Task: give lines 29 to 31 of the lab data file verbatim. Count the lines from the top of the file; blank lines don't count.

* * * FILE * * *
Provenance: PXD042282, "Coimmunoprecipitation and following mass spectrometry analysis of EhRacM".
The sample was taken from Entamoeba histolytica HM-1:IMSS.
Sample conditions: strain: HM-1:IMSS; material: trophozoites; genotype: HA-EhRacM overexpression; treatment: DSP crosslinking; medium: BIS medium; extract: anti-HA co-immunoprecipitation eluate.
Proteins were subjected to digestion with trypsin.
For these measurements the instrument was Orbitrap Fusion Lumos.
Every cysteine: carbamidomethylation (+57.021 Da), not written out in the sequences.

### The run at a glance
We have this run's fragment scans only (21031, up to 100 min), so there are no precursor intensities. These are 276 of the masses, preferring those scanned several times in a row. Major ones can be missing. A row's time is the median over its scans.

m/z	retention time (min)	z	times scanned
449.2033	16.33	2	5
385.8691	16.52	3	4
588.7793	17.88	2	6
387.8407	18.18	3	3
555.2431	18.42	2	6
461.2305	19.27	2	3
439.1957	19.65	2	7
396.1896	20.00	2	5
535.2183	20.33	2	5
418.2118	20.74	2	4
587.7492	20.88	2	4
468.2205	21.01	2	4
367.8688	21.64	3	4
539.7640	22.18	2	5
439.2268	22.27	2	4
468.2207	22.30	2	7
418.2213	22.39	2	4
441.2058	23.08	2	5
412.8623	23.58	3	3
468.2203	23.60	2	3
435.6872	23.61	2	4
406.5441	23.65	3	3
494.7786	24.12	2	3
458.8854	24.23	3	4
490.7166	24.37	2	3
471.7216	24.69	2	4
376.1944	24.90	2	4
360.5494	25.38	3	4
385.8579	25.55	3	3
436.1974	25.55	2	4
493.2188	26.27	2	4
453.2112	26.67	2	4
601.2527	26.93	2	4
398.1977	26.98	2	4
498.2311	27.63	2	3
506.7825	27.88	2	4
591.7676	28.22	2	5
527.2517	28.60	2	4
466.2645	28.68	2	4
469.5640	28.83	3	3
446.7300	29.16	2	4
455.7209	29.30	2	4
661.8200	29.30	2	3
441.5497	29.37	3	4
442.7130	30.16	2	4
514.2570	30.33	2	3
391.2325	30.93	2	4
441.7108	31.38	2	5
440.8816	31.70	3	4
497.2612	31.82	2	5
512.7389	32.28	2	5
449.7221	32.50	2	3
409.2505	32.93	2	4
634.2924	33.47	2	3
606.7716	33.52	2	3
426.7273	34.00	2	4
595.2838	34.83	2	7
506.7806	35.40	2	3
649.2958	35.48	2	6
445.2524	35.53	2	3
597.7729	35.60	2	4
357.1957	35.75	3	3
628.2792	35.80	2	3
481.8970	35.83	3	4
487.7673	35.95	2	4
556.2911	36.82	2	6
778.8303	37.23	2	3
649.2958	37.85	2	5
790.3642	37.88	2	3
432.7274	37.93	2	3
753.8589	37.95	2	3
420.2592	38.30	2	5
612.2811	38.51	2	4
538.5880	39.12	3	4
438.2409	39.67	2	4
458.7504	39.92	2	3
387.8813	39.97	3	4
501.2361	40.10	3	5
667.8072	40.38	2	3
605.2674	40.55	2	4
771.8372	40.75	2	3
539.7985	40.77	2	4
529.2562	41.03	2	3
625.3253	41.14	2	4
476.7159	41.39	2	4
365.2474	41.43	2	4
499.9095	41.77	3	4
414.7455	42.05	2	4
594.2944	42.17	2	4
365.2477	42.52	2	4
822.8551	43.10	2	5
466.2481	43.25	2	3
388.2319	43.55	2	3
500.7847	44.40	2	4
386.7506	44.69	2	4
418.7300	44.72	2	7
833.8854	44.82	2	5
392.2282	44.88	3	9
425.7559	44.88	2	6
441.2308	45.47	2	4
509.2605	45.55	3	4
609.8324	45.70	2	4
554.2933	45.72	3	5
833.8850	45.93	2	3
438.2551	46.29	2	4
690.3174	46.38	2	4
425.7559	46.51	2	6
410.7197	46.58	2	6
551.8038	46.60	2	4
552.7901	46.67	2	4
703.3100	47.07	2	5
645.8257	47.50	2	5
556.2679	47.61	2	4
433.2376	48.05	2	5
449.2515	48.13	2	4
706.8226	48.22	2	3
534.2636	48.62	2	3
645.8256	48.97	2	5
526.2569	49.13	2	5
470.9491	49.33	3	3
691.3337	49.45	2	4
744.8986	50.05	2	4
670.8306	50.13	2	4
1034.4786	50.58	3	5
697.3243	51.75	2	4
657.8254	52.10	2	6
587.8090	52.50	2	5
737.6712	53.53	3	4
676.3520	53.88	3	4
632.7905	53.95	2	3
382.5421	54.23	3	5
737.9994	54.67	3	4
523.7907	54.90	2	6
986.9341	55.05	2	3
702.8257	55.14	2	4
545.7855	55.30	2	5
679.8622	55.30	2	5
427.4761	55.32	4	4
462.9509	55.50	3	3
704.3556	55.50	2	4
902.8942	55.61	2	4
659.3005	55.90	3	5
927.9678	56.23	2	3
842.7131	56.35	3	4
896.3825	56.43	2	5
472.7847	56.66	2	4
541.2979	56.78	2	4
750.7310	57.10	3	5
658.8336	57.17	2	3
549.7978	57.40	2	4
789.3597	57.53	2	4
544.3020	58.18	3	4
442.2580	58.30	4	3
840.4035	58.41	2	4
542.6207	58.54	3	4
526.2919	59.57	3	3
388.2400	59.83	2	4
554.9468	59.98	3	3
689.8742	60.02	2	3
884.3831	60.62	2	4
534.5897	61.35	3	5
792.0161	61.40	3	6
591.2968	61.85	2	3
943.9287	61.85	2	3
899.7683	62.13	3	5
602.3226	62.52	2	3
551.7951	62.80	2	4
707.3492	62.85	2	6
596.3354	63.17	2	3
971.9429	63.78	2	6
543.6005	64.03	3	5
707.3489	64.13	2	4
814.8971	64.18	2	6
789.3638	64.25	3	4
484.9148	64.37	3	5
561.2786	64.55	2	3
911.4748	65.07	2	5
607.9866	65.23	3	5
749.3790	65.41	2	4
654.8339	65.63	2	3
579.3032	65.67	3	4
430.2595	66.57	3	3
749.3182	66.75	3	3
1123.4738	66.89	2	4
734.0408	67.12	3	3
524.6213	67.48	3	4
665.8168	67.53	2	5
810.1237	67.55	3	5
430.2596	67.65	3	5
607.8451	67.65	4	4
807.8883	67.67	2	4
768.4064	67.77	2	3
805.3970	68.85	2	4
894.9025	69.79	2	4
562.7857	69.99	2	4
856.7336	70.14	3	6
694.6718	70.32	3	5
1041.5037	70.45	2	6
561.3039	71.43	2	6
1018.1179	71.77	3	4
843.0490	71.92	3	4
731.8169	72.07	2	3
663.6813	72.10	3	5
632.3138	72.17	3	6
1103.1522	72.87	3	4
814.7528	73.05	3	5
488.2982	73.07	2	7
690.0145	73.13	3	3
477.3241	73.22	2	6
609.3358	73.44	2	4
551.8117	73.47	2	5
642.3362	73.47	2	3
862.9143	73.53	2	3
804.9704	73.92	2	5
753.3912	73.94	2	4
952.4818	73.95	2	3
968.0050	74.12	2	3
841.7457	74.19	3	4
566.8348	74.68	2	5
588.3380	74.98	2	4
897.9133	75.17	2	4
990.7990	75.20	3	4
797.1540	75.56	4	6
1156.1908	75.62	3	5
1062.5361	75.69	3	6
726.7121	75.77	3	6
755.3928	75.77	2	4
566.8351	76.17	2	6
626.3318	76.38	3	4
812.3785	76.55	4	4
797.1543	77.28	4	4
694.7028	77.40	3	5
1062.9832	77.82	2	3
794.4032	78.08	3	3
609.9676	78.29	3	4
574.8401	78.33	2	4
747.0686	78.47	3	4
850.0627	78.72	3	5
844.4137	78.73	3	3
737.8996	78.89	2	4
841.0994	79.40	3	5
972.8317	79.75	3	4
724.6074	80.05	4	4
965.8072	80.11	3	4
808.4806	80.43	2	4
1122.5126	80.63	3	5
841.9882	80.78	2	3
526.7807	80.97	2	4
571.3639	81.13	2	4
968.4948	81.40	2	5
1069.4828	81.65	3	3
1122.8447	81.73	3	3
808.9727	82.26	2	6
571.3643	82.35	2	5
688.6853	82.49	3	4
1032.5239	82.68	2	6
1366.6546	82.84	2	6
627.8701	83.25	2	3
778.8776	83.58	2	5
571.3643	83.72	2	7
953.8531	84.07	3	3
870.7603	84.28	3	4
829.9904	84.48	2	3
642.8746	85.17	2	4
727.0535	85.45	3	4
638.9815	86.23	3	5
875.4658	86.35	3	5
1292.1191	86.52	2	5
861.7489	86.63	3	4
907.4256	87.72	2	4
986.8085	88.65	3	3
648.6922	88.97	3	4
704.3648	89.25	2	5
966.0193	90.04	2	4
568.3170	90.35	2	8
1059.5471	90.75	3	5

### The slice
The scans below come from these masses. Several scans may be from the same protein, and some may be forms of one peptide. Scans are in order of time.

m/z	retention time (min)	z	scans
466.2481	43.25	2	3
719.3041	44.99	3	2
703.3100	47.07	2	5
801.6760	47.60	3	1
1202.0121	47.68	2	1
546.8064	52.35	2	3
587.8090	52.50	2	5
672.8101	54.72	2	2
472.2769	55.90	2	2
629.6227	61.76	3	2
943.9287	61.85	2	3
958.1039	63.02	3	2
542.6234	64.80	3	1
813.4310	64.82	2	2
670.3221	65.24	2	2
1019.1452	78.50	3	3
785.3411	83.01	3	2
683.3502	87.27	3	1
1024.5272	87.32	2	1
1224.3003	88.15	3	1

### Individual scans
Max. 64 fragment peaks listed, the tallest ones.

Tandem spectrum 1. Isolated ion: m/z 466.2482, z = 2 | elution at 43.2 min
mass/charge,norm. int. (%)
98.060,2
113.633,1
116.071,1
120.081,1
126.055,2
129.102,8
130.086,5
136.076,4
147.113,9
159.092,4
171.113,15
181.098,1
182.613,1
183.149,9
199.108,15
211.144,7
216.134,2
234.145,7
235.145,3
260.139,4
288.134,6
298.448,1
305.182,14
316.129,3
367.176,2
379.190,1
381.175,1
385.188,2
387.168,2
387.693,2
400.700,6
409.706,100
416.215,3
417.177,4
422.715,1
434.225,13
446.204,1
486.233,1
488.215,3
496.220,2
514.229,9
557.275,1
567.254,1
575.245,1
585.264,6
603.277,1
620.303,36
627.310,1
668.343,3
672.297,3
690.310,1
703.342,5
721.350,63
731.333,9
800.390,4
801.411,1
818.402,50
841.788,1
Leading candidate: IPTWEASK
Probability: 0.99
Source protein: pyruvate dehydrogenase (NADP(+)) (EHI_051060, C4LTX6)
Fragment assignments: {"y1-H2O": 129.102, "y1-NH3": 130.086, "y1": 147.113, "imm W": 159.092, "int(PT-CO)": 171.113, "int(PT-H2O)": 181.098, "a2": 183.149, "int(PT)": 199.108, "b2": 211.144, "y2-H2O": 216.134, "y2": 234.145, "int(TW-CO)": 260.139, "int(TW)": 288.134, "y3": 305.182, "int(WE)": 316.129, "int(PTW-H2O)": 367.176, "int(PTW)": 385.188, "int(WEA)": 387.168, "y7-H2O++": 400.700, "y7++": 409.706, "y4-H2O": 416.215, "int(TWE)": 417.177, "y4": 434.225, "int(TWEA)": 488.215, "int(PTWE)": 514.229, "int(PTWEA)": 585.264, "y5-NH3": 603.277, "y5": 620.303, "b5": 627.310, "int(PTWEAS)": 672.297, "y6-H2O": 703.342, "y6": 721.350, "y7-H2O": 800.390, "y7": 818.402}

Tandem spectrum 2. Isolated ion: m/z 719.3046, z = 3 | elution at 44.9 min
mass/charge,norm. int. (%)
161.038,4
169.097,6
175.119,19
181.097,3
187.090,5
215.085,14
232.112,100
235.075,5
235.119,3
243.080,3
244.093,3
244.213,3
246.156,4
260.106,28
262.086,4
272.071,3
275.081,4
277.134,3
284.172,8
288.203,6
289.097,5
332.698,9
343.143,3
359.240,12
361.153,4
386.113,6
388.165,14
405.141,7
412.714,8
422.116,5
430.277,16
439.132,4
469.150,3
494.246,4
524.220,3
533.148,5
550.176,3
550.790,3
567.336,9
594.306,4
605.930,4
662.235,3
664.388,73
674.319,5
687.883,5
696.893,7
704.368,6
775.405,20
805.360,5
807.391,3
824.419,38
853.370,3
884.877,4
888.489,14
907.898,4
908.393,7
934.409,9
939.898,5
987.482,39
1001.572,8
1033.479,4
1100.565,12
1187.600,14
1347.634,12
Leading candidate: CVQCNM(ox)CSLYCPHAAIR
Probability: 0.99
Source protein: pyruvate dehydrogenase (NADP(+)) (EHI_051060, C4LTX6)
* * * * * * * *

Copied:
468.2203	23.60	2	3
435.6872	23.61	2	4
406.5441	23.65	3	3